As of this post’s drafting, I’ve read* 73 books** this year.
*(or listened to on audio)
**(not counting shorts stories, or the bits of flash fiction I wrote myself, or the draft of Part 2 of #CamelotWIP, or the “Inspired” novels I’ve reread in editorial prep for their release next March…)
Do I remember all of them? No. Have I reviewed all of them? Hardly. Weren’t there a couple of other books I totally told myself I’d read but have yet to get around to? Why, yes. But ignoring all that, I still call this a win of a year for reading. And some of the people in my head got to benefit from the words I consumed as well.
Since I plan to give my life-in-upheaval a break by not blogging during December (apart from that one post I’mma schedule for the first), now’s the time if ever there was to do a recap post of sorts.
I’m not gonna do one, though. My characters are.
Will Scarlet’s top pick = “The Gentleman’s Guide to Vice and Virtue” (Mackenzi Lee)
“This was SUCH A ROMP, you guys! I wanted Danielle to grab it for me the moment I heard the premise – which she couldn’t actually do, since the book wasn’t even out yet at the time, but it showed up at the library eventually! Monty (the main character, yo) is just ENTIRELY ME. Y’know, if I’d been born in 18th-century England to an awful father, as opposed to 12th-century England to a father I have no memory of. So yeah. This book. My fave. Hands down.”
“Also entirely me: Wayne. Y’know, if I were a cheerful kleptomaniac whose brilliant brain makes no sense. Which I am. So obviously I love him. He is the best. Also, Sanderson’s Mistborn books are just awesome. Amazing world-building. Plots like whoa. And did I mention Wayne. We’ve still gotta get our hands on the next book in the series, though, so NOBODY SPOIL IT.”
Allyn-a-Dale’s top pick = “The Hearts We Sold” (Emily Lloyd-Jones)
“A girl made desperate from abuse sells her heart to an enigmatic demon, meaning she’s now under contract to battle interdimensional portals and the creatures that lurk within. #Relatable The love interest was nice. The narrative voice was casually decent. I liked the parts that hurt.”
“More pain! ^o^ At least one of these made Danielle cry; I don’t recall whether the other did, too, or if she only ached. And sorry-not-sorry, but after everything she put me through in my last book, she owes me this means of catharsis.”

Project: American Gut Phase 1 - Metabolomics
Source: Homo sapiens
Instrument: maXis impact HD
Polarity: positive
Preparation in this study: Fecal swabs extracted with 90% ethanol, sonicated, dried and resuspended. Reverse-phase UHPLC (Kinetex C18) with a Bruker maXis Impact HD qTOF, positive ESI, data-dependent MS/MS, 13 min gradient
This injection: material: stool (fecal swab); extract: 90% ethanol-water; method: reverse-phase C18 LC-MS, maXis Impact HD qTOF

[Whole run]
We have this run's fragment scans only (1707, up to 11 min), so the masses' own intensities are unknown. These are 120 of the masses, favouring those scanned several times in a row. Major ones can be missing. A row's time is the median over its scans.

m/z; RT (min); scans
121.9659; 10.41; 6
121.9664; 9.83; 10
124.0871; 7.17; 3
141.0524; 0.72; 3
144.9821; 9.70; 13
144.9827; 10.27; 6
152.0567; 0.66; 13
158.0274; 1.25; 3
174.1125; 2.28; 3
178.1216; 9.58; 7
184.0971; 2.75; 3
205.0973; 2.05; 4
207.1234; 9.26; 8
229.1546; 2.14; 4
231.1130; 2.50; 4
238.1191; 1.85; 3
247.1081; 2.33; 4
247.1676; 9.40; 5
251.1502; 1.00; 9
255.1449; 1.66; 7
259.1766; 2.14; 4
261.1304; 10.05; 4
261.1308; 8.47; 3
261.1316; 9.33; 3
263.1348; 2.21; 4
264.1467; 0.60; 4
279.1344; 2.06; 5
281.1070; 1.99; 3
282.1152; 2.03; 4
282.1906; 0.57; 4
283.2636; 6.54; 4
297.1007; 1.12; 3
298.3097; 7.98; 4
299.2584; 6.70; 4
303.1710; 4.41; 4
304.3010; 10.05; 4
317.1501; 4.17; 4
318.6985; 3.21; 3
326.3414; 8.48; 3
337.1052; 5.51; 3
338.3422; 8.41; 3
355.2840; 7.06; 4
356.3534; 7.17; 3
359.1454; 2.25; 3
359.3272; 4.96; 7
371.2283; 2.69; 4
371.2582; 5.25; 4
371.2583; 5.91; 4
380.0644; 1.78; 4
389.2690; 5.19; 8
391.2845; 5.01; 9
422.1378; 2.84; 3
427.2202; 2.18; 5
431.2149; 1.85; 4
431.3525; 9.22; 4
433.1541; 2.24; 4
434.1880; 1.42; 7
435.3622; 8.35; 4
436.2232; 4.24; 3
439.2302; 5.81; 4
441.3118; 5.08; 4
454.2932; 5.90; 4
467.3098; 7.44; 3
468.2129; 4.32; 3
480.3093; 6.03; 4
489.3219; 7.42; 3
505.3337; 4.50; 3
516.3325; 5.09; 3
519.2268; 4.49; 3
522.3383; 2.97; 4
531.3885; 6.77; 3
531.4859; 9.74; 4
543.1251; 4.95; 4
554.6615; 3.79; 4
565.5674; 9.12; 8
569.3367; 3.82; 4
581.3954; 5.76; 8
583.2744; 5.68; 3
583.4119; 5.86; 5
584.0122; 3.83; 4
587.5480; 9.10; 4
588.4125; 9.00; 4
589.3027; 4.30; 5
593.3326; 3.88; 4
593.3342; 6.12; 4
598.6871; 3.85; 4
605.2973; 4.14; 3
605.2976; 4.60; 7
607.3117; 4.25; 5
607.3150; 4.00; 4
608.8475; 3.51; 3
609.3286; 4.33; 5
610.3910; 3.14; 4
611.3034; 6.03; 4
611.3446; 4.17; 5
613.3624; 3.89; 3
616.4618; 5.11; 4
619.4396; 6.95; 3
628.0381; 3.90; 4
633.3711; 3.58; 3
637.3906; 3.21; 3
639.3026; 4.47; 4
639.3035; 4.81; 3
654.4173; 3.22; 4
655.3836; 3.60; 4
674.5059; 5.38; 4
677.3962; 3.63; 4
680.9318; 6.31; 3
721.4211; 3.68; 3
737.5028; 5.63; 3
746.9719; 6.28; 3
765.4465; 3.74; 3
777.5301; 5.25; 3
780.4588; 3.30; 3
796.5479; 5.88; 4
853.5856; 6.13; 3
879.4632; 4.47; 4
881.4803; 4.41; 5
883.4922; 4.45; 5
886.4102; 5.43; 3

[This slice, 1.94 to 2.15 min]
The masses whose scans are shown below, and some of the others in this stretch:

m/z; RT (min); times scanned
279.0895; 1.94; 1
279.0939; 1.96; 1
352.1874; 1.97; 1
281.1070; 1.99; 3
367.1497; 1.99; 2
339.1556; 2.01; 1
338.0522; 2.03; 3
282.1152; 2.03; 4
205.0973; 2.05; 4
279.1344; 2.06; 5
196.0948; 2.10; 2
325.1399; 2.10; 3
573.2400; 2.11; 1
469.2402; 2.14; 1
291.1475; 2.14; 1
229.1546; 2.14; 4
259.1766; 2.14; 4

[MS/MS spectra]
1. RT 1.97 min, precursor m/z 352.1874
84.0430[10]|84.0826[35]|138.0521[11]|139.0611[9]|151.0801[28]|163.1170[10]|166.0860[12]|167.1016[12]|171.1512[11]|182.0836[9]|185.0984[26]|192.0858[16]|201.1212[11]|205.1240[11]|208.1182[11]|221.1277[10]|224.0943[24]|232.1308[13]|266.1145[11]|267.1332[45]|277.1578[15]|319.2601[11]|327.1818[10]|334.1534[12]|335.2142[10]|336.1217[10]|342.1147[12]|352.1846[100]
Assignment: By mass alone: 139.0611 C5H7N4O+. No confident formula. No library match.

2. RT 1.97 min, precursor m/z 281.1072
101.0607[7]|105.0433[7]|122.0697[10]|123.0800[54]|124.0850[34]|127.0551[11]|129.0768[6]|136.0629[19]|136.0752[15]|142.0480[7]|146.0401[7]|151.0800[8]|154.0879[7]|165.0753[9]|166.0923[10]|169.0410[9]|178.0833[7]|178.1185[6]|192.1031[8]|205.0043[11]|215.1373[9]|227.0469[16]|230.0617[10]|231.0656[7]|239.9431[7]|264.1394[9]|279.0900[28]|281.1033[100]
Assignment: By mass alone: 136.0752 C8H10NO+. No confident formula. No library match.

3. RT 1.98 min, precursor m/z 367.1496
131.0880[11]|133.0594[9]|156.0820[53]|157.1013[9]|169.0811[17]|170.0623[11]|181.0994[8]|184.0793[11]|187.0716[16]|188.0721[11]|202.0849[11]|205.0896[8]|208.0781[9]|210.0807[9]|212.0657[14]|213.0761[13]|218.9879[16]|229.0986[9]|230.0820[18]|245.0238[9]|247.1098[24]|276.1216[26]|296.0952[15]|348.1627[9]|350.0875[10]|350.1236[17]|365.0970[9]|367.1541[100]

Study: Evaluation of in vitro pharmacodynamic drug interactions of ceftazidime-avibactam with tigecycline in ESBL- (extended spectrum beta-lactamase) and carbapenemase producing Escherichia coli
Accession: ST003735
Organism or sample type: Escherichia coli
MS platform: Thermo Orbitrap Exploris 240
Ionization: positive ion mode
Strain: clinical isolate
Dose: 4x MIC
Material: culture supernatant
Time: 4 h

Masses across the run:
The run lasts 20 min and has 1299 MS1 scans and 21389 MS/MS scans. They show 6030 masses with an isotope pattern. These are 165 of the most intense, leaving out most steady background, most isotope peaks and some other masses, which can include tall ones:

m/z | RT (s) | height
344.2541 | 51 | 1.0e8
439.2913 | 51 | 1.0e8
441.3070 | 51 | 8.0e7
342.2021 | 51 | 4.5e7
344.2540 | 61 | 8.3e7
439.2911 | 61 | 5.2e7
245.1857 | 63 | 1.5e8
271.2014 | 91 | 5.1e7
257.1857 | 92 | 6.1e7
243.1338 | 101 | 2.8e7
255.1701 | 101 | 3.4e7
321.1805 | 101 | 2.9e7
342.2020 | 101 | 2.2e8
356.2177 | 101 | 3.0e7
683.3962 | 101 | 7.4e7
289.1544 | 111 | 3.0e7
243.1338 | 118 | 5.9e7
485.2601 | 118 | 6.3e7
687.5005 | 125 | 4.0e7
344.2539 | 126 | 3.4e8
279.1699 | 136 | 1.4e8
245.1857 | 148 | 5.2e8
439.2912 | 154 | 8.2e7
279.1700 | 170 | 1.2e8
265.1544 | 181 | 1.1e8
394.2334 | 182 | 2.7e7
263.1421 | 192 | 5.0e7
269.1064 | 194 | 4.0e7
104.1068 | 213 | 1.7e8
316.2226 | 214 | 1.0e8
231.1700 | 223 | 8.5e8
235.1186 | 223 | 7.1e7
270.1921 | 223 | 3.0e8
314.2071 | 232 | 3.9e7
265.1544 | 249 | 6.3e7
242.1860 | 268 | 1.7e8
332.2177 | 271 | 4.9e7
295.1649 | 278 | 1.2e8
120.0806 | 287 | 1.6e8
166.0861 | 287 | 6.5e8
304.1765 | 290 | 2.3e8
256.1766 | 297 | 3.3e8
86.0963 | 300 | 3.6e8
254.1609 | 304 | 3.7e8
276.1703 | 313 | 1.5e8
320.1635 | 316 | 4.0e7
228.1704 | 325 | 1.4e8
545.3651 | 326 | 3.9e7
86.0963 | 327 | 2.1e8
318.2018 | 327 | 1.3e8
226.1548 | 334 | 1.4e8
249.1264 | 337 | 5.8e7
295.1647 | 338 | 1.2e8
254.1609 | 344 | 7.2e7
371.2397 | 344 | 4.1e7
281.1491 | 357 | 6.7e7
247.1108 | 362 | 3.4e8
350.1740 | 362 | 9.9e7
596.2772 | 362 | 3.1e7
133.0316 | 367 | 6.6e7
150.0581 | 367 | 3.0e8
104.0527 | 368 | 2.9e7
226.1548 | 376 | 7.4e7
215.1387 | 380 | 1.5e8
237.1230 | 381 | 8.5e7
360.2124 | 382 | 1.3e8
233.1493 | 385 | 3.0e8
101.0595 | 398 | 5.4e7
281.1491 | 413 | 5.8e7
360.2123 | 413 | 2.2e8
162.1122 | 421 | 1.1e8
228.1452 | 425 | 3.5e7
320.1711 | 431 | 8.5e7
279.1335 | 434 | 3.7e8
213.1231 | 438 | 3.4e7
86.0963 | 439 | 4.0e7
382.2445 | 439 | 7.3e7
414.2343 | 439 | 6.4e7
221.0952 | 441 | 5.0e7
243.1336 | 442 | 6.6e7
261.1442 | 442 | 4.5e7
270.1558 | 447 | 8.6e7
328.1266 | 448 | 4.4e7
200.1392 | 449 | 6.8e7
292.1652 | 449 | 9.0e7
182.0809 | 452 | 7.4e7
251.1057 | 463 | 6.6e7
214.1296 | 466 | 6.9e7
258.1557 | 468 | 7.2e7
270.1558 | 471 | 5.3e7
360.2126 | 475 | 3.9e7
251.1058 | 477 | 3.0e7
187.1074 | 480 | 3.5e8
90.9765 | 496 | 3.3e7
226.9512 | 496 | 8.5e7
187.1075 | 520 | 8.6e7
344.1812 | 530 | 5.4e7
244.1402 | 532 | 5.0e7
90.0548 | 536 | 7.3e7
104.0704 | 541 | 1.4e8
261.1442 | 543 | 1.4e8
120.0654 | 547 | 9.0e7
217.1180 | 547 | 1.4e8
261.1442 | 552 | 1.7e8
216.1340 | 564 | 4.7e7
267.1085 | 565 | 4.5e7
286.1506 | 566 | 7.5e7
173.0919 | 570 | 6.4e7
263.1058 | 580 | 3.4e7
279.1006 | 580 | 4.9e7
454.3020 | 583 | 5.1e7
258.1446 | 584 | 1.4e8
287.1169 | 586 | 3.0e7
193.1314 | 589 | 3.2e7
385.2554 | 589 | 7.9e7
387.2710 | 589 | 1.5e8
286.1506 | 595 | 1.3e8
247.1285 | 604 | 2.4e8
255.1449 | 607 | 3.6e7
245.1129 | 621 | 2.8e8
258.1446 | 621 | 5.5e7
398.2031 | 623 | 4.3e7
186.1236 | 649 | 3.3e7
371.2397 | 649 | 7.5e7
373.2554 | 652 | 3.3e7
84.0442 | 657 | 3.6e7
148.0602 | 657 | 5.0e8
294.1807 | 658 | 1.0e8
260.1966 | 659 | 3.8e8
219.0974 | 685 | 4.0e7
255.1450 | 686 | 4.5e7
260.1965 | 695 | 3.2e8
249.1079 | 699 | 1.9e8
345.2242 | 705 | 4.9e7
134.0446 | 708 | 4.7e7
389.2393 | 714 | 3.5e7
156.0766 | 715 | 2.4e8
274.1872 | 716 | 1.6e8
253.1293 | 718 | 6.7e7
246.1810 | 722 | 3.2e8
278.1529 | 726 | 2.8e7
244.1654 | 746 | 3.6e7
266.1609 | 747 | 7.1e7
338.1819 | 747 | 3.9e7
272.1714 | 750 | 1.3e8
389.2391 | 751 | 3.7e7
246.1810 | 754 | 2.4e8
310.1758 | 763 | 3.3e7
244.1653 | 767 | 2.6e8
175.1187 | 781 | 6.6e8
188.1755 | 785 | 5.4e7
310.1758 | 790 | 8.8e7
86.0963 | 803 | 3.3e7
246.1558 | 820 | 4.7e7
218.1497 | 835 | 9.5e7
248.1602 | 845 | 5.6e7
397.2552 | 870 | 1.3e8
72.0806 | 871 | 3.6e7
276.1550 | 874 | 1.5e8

Loren McCaughley’s top pick = “Robin Hood” (J. Walker McSpadden)
“Speaking as someone who knows her way around a classic Robin Hood novel, I felt this version was particularly enjoyable. Like, up there with Howard Pyle’s; definitely more fun than Roger Lancelyn Green’s. (We’ll see how it stacks up against Henry Gilbert’s when we get there. Fingers crossed we start reading it on the plane when Danielle leaves for California!) If you’re a fellow Sherwood junkie, do it.”
Honorable mention(s) = “Remnants” (Stacy Xavier)
“Yeah, okay, this and ‘Ivanhoe’ were the titles that Danielle was going to read this month, but then… didn’t?? And both of them have Robin Hood in them, so I’m less than overjoyed at the holdup. But she’ll definitely make a point of reading ‘Remnants’ eventually, because it’s a Hood retelling, inspired by a Hood photo shoot she was in, written by a fellow Bristol Renaissance Faire cast member. In other words, how could she not?”
(Related note: There’s a giveaway for this book going on right now. Just sayin’.)
Sir Bedivere’s top pick = “The Fall of Arthur” (J.R.R. Tolkien)
“Vexingly, the poem isn’t even finished, so the book’s padded out with the author’s son’s speculations and analyses and other stuff that is not the father of modern fantasy waxing lyrical on my king’s demise. Still, speaking for the Camelot demographic of Avalon Faire, if it’s relevant to the lives we lost, we’re reading it. And this was an interesting take on it all, if incomplete. It left my soul wanting, and isn’t that just what thinking on our fallen kingdom’s all about?”
Honorable mention(s) = “Yvain, the Knight of the Lion” (M.T. Anderson and Andrea Offermann)
“Yippee, more Camelot – this time in graphic novel form. Arthur was kind of worthless in this one, as were… wow, pretty much all the men, really. Sorry, damsels and dames, you deserved better. But the lion was on his A-game, the story was about on par for a medieval ballad, and the illustrations made things worthwhile.”
And speaking of Wyles: Edgwyn, take us home!
Edgwyn Wyle’s top pick = “Murder, Magic, and What We Wore” (Kelly Jones)
“A Regency-era spy novel with a focus on fashion! As a tailor, I was very much drawn to main character Annis’s attention to one’s attire and its making. And then – (this is in the book’s blurb, right? It’s not spoiling to speak of it? Ah, good) – she discovers she has a magical sewing talent! Imagine my delight. ^_^ I was easily enough able to predict most of the plot twists, but it was good fluffy fun, for all that.”
Honorable mention(s) = “The Marriage of Allyn-a-Dale” (Danielle E. Shipley)
“This late in the year, Danielle’s mostly forgotten she released this novel back in early spring. But that’s in part why she keeps me around: To remember things for her. Thus do I recall this charming love story – a fine match for my fairytale heart. She’s never sure which book in the Outlaws trilogy to name as her favorite, but mine is without a doubt this one.”
Awwwww, thanks, Edg! And thanks to you all, for sharing your literary opinions.